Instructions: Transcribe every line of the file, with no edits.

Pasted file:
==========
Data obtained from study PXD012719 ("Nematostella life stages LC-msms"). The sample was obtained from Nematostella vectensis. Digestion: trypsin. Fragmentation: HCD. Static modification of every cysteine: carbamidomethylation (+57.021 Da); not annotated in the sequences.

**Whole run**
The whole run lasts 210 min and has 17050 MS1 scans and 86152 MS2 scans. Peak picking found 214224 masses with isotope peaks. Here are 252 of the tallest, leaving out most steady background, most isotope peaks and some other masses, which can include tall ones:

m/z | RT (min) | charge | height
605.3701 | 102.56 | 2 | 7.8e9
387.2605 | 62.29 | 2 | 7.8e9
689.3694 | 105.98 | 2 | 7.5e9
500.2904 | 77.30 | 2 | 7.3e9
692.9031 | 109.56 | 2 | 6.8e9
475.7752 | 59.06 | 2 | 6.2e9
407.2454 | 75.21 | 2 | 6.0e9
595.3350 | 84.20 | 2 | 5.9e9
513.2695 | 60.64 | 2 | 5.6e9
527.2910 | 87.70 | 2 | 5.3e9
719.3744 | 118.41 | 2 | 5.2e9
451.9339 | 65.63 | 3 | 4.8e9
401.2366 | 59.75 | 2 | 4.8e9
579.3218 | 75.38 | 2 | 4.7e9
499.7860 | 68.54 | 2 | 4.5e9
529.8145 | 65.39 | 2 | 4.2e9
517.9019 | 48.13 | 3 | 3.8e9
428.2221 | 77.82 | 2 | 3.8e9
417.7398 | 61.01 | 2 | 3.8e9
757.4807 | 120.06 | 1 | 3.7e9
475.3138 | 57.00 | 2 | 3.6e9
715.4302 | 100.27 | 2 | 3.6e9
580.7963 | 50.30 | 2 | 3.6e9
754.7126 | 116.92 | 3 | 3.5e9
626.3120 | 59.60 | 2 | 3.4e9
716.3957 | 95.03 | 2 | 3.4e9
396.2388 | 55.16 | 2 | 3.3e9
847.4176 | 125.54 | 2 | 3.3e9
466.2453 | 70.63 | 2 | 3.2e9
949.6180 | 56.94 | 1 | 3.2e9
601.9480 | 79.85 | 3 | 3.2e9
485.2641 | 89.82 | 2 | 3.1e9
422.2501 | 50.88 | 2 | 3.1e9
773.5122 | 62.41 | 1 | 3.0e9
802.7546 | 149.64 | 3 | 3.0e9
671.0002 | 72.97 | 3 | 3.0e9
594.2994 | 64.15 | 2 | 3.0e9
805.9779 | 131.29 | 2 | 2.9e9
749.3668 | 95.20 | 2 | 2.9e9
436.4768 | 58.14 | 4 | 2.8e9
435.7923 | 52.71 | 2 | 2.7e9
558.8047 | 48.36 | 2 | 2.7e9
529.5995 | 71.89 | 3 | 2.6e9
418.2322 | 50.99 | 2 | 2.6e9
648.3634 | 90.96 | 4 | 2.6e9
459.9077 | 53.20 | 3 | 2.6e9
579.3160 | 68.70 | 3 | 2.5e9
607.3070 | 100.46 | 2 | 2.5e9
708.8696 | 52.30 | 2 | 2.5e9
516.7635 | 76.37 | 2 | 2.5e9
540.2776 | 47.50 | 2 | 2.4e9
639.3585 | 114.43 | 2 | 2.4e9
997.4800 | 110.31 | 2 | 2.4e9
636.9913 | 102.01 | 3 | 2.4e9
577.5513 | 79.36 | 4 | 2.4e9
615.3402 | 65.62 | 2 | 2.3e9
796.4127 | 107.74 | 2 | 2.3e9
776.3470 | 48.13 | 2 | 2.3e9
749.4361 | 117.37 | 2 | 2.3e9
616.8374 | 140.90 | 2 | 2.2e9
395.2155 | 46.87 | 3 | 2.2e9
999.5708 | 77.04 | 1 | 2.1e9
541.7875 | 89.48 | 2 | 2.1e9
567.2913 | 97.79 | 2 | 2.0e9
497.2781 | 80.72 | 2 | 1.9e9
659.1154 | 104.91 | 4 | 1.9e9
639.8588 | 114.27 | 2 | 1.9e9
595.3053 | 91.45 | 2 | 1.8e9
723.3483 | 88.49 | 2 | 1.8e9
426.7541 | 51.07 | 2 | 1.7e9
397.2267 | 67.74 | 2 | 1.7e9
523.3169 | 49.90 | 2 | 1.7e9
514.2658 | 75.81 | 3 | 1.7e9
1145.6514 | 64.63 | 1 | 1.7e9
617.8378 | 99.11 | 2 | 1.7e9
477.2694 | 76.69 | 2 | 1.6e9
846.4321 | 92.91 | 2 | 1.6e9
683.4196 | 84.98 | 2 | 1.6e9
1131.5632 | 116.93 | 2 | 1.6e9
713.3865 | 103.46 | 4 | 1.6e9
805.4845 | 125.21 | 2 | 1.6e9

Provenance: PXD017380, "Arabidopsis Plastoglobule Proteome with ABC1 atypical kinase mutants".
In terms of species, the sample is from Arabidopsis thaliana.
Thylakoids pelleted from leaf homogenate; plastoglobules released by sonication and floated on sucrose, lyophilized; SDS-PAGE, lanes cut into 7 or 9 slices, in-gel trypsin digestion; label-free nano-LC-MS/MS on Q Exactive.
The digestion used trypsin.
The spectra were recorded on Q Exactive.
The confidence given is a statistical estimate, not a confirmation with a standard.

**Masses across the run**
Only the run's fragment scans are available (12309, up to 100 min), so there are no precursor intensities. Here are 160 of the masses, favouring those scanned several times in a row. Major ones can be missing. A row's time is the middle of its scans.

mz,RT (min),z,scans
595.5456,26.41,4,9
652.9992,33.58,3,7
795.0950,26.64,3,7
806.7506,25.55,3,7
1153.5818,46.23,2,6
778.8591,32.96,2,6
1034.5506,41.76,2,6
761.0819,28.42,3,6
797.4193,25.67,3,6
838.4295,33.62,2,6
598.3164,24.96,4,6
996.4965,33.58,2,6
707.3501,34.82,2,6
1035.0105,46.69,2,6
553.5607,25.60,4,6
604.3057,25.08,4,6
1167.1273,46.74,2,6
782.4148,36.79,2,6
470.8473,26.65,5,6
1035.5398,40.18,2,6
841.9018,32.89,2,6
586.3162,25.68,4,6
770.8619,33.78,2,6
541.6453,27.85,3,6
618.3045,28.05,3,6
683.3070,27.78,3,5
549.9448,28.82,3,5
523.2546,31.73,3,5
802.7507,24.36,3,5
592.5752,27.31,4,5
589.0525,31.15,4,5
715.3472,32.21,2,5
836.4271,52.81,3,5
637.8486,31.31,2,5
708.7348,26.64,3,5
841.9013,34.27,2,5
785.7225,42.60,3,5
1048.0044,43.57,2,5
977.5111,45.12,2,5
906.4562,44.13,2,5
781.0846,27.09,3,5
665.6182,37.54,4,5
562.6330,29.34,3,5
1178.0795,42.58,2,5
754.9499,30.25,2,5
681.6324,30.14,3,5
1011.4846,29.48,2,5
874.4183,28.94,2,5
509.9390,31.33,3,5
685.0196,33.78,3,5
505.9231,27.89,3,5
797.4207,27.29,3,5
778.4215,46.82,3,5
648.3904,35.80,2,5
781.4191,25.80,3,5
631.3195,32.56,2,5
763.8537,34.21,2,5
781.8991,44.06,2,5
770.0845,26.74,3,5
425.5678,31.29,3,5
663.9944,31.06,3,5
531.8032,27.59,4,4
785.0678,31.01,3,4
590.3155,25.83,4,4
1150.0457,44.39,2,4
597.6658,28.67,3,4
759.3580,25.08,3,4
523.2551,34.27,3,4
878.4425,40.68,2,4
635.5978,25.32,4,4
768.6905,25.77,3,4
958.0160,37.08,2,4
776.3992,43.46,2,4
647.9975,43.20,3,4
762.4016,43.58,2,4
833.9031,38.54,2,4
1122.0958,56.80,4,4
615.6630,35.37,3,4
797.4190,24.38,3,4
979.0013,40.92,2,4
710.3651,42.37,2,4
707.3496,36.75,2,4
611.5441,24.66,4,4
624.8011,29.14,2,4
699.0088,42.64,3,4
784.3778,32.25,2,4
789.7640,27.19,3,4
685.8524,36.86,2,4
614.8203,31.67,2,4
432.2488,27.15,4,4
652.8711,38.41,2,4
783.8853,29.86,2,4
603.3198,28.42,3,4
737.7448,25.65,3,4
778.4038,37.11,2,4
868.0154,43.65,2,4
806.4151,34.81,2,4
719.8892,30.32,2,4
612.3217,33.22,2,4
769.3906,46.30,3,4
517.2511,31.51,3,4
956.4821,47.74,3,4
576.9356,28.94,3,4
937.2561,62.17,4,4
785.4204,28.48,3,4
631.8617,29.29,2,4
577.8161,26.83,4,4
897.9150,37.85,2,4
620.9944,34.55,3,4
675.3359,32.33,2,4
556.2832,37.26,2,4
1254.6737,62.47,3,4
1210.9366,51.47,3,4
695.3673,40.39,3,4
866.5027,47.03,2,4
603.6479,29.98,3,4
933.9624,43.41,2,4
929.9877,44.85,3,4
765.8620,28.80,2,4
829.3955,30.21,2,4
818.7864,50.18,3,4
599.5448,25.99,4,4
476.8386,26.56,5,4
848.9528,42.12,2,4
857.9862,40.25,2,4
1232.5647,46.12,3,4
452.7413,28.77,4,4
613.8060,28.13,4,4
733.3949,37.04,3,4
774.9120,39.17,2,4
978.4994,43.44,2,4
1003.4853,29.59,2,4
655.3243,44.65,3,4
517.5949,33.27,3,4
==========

Data obtained from study PXD012719 ("Nematostella life stages LC-msms"). The sample was obtained from Nematostella vectensis. Digestion: trypsin. Fragmentation: HCD. Static modification of every cysteine: carbamidomethylation (+57.021 Da); not annotated in the sequences.

**Whole run**
The whole run lasts 210 min and has 17050 MS1 scans and 86152 MS2 scans. Peak picking found 214224 masses with isotope peaks. Here are 252 of the tallest, leaving out most steady background, most isotope peaks and some other masses, which can include tall ones:

m/z | RT (min) | charge | height
605.3701 | 102.56 | 2 | 7.8e9
387.2605 | 62.29 | 2 | 7.8e9
689.3694 | 105.98 | 2 | 7.5e9
500.2904 | 77.30 | 2 | 7.3e9
692.9031 | 109.56 | 2 | 6.8e9
475.7752 | 59.06 | 2 | 6.2e9
407.2454 | 75.21 | 2 | 6.0e9
595.3350 | 84.20 | 2 | 5.9e9
513.2695 | 60.64 | 2 | 5.6e9
527.2910 | 87.70 | 2 | 5.3e9
719.3744 | 118.41 | 2 | 5.2e9
451.9339 | 65.63 | 3 | 4.8e9
401.2366 | 59.75 | 2 | 4.8e9
579.3218 | 75.38 | 2 | 4.7e9
499.7860 | 68.54 | 2 | 4.5e9
529.8145 | 65.39 | 2 | 4.2e9
517.9019 | 48.13 | 3 | 3.8e9
428.2221 | 77.82 | 2 | 3.8e9
417.7398 | 61.01 | 2 | 3.8e9
757.4807 | 120.06 | 1 | 3.7e9
475.3138 | 57.00 | 2 | 3.6e9
715.4302 | 100.27 | 2 | 3.6e9
580.7963 | 50.30 | 2 | 3.6e9
754.7126 | 116.92 | 3 | 3.5e9
626.3120 | 59.60 | 2 | 3.4e9
716.3957 | 95.03 | 2 | 3.4e9
396.2388 | 55.16 | 2 | 3.3e9
847.4176 | 125.54 | 2 | 3.3e9
466.2453 | 70.63 | 2 | 3.2e9
949.6180 | 56.94 | 1 | 3.2e9
601.9480 | 79.85 | 3 | 3.2e9
485.2641 | 89.82 | 2 | 3.1e9
422.2501 | 50.88 | 2 | 3.1e9
773.5122 | 62.41 | 1 | 3.0e9
802.7546 | 149.64 | 3 | 3.0e9
671.0002 | 72.97 | 3 | 3.0e9
594.2994 | 64.15 | 2 | 3.0e9
805.9779 | 131.29 | 2 | 2.9e9
749.3668 | 95.20 | 2 | 2.9e9
436.4768 | 58.14 | 4 | 2.8e9
435.7923 | 52.71 | 2 | 2.7e9
558.8047 | 48.36 | 2 | 2.7e9
529.5995 | 71.89 | 3 | 2.6e9
418.2322 | 50.99 | 2 | 2.6e9
648.3634 | 90.96 | 4 | 2.6e9
459.9077 | 53.20 | 3 | 2.6e9
579.3160 | 68.70 | 3 | 2.5e9
607.3070 | 100.46 | 2 | 2.5e9
708.8696 | 52.30 | 2 | 2.5e9
516.7635 | 76.37 | 2 | 2.5e9
540.2776 | 47.50 | 2 | 2.4e9
639.3585 | 114.43 | 2 | 2.4e9
997.4800 | 110.31 | 2 | 2.4e9
636.9913 | 102.01 | 3 | 2.4e9
577.5513 | 79.36 | 4 | 2.4e9
615.3402 | 65.62 | 2 | 2.3e9
796.4127 | 107.74 | 2 | 2.3e9
776.3470 | 48.13 | 2 | 2.3e9
749.4361 | 117.37 | 2 | 2.3e9
616.8374 | 140.90 | 2 | 2.2e9
395.2155 | 46.87 | 3 | 2.2e9
999.5708 | 77.04 | 1 | 2.1e9
541.7875 | 89.48 | 2 | 2.1e9
567.2913 | 97.79 | 2 | 2.0e9
497.2781 | 80.72 | 2 | 1.9e9
659.1154 | 104.91 | 4 | 1.9e9
639.8588 | 114.27 | 2 | 1.9e9
595.3053 | 91.45 | 2 | 1.8e9
723.3483 | 88.49 | 2 | 1.8e9
426.7541 | 51.07 | 2 | 1.7e9
397.2267 | 67.74 | 2 | 1.7e9
523.3169 | 49.90 | 2 | 1.7e9
514.2658 | 75.81 | 3 | 1.7e9
1145.6514 | 64.63 | 1 | 1.7e9
617.8378 | 99.11 | 2 | 1.7e9
477.2694 | 76.69 | 2 | 1.6e9
846.4321 | 92.91 | 2 | 1.6e9
683.4196 | 84.98 | 2 | 1.6e9
1131.5632 | 116.93 | 2 | 1.6e9
713.3865 | 103.46 | 4 | 1.6e9
805.4845 | 125.21 | 2 | 1.6e9

Provenance: PXD017380, "Arabidopsis Plastoglobule Proteome with ABC1 atypical kinase mutants".
In terms of species, the sample is from Arabidopsis thaliana.
Thylakoids pelleted from leaf homogenate; plastoglobules released by sonication and floated on sucrose, lyophilized; SDS-PAGE, lanes cut into 7 or 9 slices, in-gel trypsin digestion; label-free nano-LC-MS/MS on Q Exactive.
The digestion used trypsin.
The spectra were recorded on Q Exactive.
The confidence given is a statistical estimate, not a confirmation with a standard.

**Masses across the run**
Only the run's fragment scans are available (12309, up to 100 min), so there are no precursor intensities. Here are 160 of the masses, favouring those scanned several times in a row. Major ones can be missing. A row's time is the middle of its scans.

mz,RT (min),z,scans
595.5456,26.41,4,9
652.9992,33.58,3,7
795.0950,26.64,3,7
806.7506,25.55,3,7
1153.5818,46.23,2,6
778.8591,32.96,2,6
1034.5506,41.76,2,6
761.0819,28.42,3,6
797.4193,25.67,3,6
838.4295,33.62,2,6
598.3164,24.96,4,6
996.4965,33.58,2,6
707.3501,34.82,2,6
1035.0105,46.69,2,6
553.5607,25.60,4,6
604.3057,25.08,4,6
1167.1273,46.74,2,6
782.4148,36.79,2,6
470.8473,26.65,5,6
1035.5398,40.18,2,6
841.9018,32.89,2,6
586.3162,25.68,4,6
770.8619,33.78,2,6
541.6453,27.85,3,6
618.3045,28.05,3,6
683.3070,27.78,3,5
549.9448,28.82,3,5
523.2546,31.73,3,5
802.7507,24.36,3,5
592.5752,27.31,4,5
589.0525,31.15,4,5
715.3472,32.21,2,5
836.4271,52.81,3,5
637.8486,31.31,2,5
708.7348,26.64,3,5
841.9013,34.27,2,5
785.7225,42.60,3,5
1048.0044,43.57,2,5
977.5111,45.12,2,5
906.4562,44.13,2,5
781.0846,27.09,3,5
665.6182,37.54,4,5
562.6330,29.34,3,5
1178.0795,42.58,2,5
754.9499,30.25,2,5
681.6324,30.14,3,5
1011.4846,29.48,2,5
874.4183,28.94,2,5
509.9390,31.33,3,5
685.0196,33.78,3,5
505.9231,27.89,3,5
797.4207,27.29,3,5
778.4215,46.82,3,5
648.3904,35.80,2,5
781.4191,25.80,3,5
631.3195,32.56,2,5
763.8537,34.21,2,5
781.8991,44.06,2,5
770.0845,26.74,3,5
425.5678,31.29,3,5
663.9944,31.06,3,5
531.8032,27.59,4,4
785.0678,31.01,3,4
590.3155,25.83,4,4
1150.0457,44.39,2,4
597.6658,28.67,3,4
759.3580,25.08,3,4
523.2551,34.27,3,4
878.4425,40.68,2,4
635.5978,25.32,4,4
768.6905,25.77,3,4
958.0160,37.08,2,4
776.3992,43.46,2,4
647.9975,43.20,3,4
762.4016,43.58,2,4
833.9031,38.54,2,4
1122.0958,56.80,4,4
615.6630,35.37,3,4
797.4190,24.38,3,4
979.0013,40.92,2,4
710.3651,42.37,2,4
707.3496,36.75,2,4
611.5441,24.66,4,4
624.8011,29.14,2,4
699.0088,42.64,3,4
784.3778,32.25,2,4
789.7640,27.19,3,4
685.8524,36.86,2,4
614.8203,31.67,2,4
432.2488,27.15,4,4
652.8711,38.41,2,4
783.8853,29.86,2,4
603.3198,28.42,3,4
737.7448,25.65,3,4
778.4038,37.11,2,4
868.0154,43.65,2,4
806.4151,34.81,2,4
719.8892,30.32,2,4
612.3217,33.22,2,4
769.3906,46.30,3,4
517.2511,31.51,3,4
956.4821,47.74,3,4
576.9356,28.94,3,4
937.2561,62.17,4,4
785.4204,28.48,3,4
631.8617,29.29,2,4
577.8161,26.83,4,4
897.9150,37.85,2,4
620.9944,34.55,3,4
675.3359,32.33,2,4
556.2832,37.26,2,4
1254.6737,62.47,3,4
1210.9366,51.47,3,4
695.3673,40.39,3,4
866.5027,47.03,2,4
603.6479,29.98,3,4
933.9624,43.41,2,4
929.9877,44.85,3,4
765.8620,28.80,2,4
829.3955,30.21,2,4
818.7864,50.18,3,4
599.5448,25.99,4,4
476.8386,26.56,5,4
848.9528,42.12,2,4
857.9862,40.25,2,4
1232.5647,46.12,3,4
452.7413,28.77,4,4
613.8060,28.13,4,4
733.3949,37.04,3,4
774.9120,39.17,2,4
978.4994,43.44,2,4
1003.4853,29.59,2,4
655.3243,44.65,3,4
517.5949,33.27,3,4